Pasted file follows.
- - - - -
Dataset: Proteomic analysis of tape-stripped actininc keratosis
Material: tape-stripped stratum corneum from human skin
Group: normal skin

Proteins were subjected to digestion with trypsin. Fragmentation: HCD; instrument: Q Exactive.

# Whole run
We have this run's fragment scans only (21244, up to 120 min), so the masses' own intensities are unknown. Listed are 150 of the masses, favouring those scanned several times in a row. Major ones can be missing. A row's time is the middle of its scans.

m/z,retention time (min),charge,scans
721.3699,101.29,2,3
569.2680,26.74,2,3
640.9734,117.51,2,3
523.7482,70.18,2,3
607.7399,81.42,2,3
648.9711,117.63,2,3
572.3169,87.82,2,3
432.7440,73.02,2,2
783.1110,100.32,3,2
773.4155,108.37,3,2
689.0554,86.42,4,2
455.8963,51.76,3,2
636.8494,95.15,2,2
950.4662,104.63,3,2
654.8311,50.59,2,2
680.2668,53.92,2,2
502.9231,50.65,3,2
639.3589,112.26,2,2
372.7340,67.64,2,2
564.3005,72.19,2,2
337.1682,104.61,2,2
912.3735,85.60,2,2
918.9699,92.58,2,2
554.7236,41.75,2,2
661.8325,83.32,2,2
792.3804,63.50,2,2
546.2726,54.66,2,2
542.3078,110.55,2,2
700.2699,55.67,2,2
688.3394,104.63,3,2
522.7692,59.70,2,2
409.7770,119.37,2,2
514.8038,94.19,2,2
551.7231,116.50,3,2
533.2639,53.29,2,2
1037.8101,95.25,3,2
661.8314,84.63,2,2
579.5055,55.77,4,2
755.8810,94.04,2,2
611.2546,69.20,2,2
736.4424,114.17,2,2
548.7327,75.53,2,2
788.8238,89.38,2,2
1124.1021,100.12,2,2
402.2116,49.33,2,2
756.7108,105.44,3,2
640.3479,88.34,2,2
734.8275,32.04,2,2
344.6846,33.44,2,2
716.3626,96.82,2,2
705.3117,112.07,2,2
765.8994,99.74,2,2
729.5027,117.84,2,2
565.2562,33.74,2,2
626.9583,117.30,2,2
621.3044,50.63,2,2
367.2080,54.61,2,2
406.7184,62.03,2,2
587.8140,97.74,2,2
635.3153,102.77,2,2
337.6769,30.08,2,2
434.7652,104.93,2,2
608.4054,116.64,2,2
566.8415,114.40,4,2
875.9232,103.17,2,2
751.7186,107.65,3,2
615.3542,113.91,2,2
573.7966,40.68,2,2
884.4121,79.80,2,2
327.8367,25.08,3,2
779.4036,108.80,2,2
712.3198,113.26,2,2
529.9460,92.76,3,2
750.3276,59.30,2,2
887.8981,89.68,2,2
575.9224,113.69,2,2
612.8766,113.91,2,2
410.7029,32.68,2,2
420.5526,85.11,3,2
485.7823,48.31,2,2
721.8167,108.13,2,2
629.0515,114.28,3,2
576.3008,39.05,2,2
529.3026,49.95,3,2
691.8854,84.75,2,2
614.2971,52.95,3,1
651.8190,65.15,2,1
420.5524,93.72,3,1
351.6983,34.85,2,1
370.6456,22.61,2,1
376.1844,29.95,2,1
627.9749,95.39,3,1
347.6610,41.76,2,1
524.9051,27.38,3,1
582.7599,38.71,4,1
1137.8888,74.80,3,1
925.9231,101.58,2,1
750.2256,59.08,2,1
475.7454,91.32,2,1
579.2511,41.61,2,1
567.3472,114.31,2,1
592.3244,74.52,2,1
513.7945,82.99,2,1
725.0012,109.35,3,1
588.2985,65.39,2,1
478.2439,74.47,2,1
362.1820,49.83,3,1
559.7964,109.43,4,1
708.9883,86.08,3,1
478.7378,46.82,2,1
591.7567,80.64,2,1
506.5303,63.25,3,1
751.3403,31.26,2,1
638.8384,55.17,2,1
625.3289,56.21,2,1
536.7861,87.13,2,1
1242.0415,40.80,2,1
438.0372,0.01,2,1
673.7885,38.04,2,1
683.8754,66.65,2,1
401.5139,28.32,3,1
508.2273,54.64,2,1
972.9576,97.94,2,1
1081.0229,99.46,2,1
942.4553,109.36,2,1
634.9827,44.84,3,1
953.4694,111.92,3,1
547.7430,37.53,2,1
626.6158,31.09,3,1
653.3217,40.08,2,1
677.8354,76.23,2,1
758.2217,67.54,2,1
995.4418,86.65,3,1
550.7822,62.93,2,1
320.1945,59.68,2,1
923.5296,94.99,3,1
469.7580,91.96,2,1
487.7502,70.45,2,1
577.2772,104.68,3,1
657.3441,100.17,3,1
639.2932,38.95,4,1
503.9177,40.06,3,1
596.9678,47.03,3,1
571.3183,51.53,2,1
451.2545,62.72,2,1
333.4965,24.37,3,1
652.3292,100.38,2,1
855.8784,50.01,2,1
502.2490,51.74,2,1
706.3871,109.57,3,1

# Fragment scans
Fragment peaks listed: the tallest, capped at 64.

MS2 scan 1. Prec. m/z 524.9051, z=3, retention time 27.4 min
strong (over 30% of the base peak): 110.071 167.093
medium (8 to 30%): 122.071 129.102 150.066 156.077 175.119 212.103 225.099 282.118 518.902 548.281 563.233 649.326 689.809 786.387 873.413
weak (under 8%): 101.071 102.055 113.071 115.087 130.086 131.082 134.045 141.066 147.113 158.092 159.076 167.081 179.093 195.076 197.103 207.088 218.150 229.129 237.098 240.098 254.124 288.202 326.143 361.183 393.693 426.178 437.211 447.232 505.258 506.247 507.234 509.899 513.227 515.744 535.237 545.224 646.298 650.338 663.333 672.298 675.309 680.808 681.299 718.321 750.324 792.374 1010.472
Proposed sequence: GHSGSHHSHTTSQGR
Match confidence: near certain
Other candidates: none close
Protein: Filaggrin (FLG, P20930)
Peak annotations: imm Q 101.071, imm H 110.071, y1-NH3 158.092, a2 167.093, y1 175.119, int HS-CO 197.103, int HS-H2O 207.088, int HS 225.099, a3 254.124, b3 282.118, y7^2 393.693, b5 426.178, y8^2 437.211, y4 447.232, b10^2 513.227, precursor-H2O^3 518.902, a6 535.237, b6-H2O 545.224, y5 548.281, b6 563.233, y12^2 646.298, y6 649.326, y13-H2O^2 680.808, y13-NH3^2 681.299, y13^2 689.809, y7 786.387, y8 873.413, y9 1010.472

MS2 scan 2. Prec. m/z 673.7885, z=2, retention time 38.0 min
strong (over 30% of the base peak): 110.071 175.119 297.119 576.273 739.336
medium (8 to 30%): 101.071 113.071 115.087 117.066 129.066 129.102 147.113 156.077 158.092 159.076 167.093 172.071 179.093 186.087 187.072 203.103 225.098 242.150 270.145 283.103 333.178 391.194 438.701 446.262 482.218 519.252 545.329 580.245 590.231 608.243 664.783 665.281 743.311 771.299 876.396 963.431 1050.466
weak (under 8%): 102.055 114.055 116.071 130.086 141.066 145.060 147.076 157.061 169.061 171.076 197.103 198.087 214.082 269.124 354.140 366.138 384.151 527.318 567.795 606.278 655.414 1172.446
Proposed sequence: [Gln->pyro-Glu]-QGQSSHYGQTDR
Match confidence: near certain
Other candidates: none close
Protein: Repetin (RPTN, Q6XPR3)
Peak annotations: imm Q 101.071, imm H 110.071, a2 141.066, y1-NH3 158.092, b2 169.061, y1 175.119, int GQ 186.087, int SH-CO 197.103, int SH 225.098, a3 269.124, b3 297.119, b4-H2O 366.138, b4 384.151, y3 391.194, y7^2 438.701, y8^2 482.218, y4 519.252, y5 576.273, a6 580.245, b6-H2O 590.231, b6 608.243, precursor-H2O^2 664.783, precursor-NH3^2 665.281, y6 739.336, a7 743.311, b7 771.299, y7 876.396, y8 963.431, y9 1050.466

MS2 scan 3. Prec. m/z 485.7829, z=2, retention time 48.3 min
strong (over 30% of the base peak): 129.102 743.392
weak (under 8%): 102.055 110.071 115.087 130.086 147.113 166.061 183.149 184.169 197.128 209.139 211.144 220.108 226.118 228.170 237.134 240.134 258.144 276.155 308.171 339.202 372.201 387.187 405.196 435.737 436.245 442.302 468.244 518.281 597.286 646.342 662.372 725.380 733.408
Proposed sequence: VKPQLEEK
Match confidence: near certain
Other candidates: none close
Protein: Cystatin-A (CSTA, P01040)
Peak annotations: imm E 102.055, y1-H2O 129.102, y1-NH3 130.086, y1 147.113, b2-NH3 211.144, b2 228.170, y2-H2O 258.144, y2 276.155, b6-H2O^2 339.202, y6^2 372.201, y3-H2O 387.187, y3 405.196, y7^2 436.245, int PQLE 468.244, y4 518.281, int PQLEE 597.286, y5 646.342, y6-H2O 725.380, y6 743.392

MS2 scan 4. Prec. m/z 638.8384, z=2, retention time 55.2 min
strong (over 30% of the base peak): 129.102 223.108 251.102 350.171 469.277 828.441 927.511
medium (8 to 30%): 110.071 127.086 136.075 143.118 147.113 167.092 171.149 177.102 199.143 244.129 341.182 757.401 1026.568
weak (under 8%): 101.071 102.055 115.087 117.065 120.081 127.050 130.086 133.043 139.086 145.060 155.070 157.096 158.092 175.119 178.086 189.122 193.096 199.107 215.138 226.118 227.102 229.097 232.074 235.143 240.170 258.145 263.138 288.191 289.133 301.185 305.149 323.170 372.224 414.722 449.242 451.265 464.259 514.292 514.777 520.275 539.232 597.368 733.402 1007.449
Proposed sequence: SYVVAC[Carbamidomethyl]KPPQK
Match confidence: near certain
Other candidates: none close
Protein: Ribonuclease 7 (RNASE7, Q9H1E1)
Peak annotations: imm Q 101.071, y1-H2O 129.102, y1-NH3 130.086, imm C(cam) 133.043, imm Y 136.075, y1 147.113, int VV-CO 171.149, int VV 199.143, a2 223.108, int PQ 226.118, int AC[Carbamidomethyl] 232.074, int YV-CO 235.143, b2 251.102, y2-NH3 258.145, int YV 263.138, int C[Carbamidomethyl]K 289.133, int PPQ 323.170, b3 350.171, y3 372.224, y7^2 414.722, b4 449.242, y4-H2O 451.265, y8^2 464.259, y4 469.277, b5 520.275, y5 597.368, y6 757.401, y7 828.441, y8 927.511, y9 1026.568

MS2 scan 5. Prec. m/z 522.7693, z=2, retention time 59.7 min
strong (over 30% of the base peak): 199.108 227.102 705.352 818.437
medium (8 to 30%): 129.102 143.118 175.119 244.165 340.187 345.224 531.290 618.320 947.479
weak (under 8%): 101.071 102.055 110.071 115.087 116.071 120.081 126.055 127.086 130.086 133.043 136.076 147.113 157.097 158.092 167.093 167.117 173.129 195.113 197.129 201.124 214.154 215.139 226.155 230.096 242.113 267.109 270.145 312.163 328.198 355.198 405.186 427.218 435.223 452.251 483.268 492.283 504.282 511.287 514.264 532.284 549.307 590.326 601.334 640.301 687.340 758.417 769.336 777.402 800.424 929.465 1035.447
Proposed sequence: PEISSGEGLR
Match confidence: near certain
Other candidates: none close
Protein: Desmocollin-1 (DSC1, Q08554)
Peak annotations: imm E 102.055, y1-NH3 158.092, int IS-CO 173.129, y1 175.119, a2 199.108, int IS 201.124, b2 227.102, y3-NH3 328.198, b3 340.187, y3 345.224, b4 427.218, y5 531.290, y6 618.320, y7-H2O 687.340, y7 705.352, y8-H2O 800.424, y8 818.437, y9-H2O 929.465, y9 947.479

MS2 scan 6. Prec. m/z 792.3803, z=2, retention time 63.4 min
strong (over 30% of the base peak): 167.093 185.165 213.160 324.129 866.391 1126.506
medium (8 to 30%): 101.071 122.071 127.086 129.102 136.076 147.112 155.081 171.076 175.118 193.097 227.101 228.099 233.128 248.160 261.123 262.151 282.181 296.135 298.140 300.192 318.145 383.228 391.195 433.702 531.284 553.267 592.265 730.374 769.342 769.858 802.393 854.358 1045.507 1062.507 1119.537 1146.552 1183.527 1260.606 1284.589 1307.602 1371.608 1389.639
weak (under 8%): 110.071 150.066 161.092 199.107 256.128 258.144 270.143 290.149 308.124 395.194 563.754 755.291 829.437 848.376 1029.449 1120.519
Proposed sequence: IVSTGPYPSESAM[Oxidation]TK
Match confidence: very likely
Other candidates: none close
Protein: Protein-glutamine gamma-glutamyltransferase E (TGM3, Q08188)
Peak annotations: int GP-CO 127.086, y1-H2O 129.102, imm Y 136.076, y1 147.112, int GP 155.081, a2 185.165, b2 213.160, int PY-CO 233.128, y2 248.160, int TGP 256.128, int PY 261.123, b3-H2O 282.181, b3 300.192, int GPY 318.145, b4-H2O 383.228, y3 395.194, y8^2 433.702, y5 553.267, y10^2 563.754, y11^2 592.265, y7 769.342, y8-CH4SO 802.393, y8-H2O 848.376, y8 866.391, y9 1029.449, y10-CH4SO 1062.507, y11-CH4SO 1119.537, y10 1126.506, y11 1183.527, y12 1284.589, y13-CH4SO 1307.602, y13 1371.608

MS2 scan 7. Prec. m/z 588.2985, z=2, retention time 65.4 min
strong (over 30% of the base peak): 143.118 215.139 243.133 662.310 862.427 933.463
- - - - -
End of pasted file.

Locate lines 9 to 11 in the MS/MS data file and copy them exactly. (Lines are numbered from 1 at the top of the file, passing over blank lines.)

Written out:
569.2680,26.74,2,3
640.9734,117.51,2,3
523.7482,70.18,2,3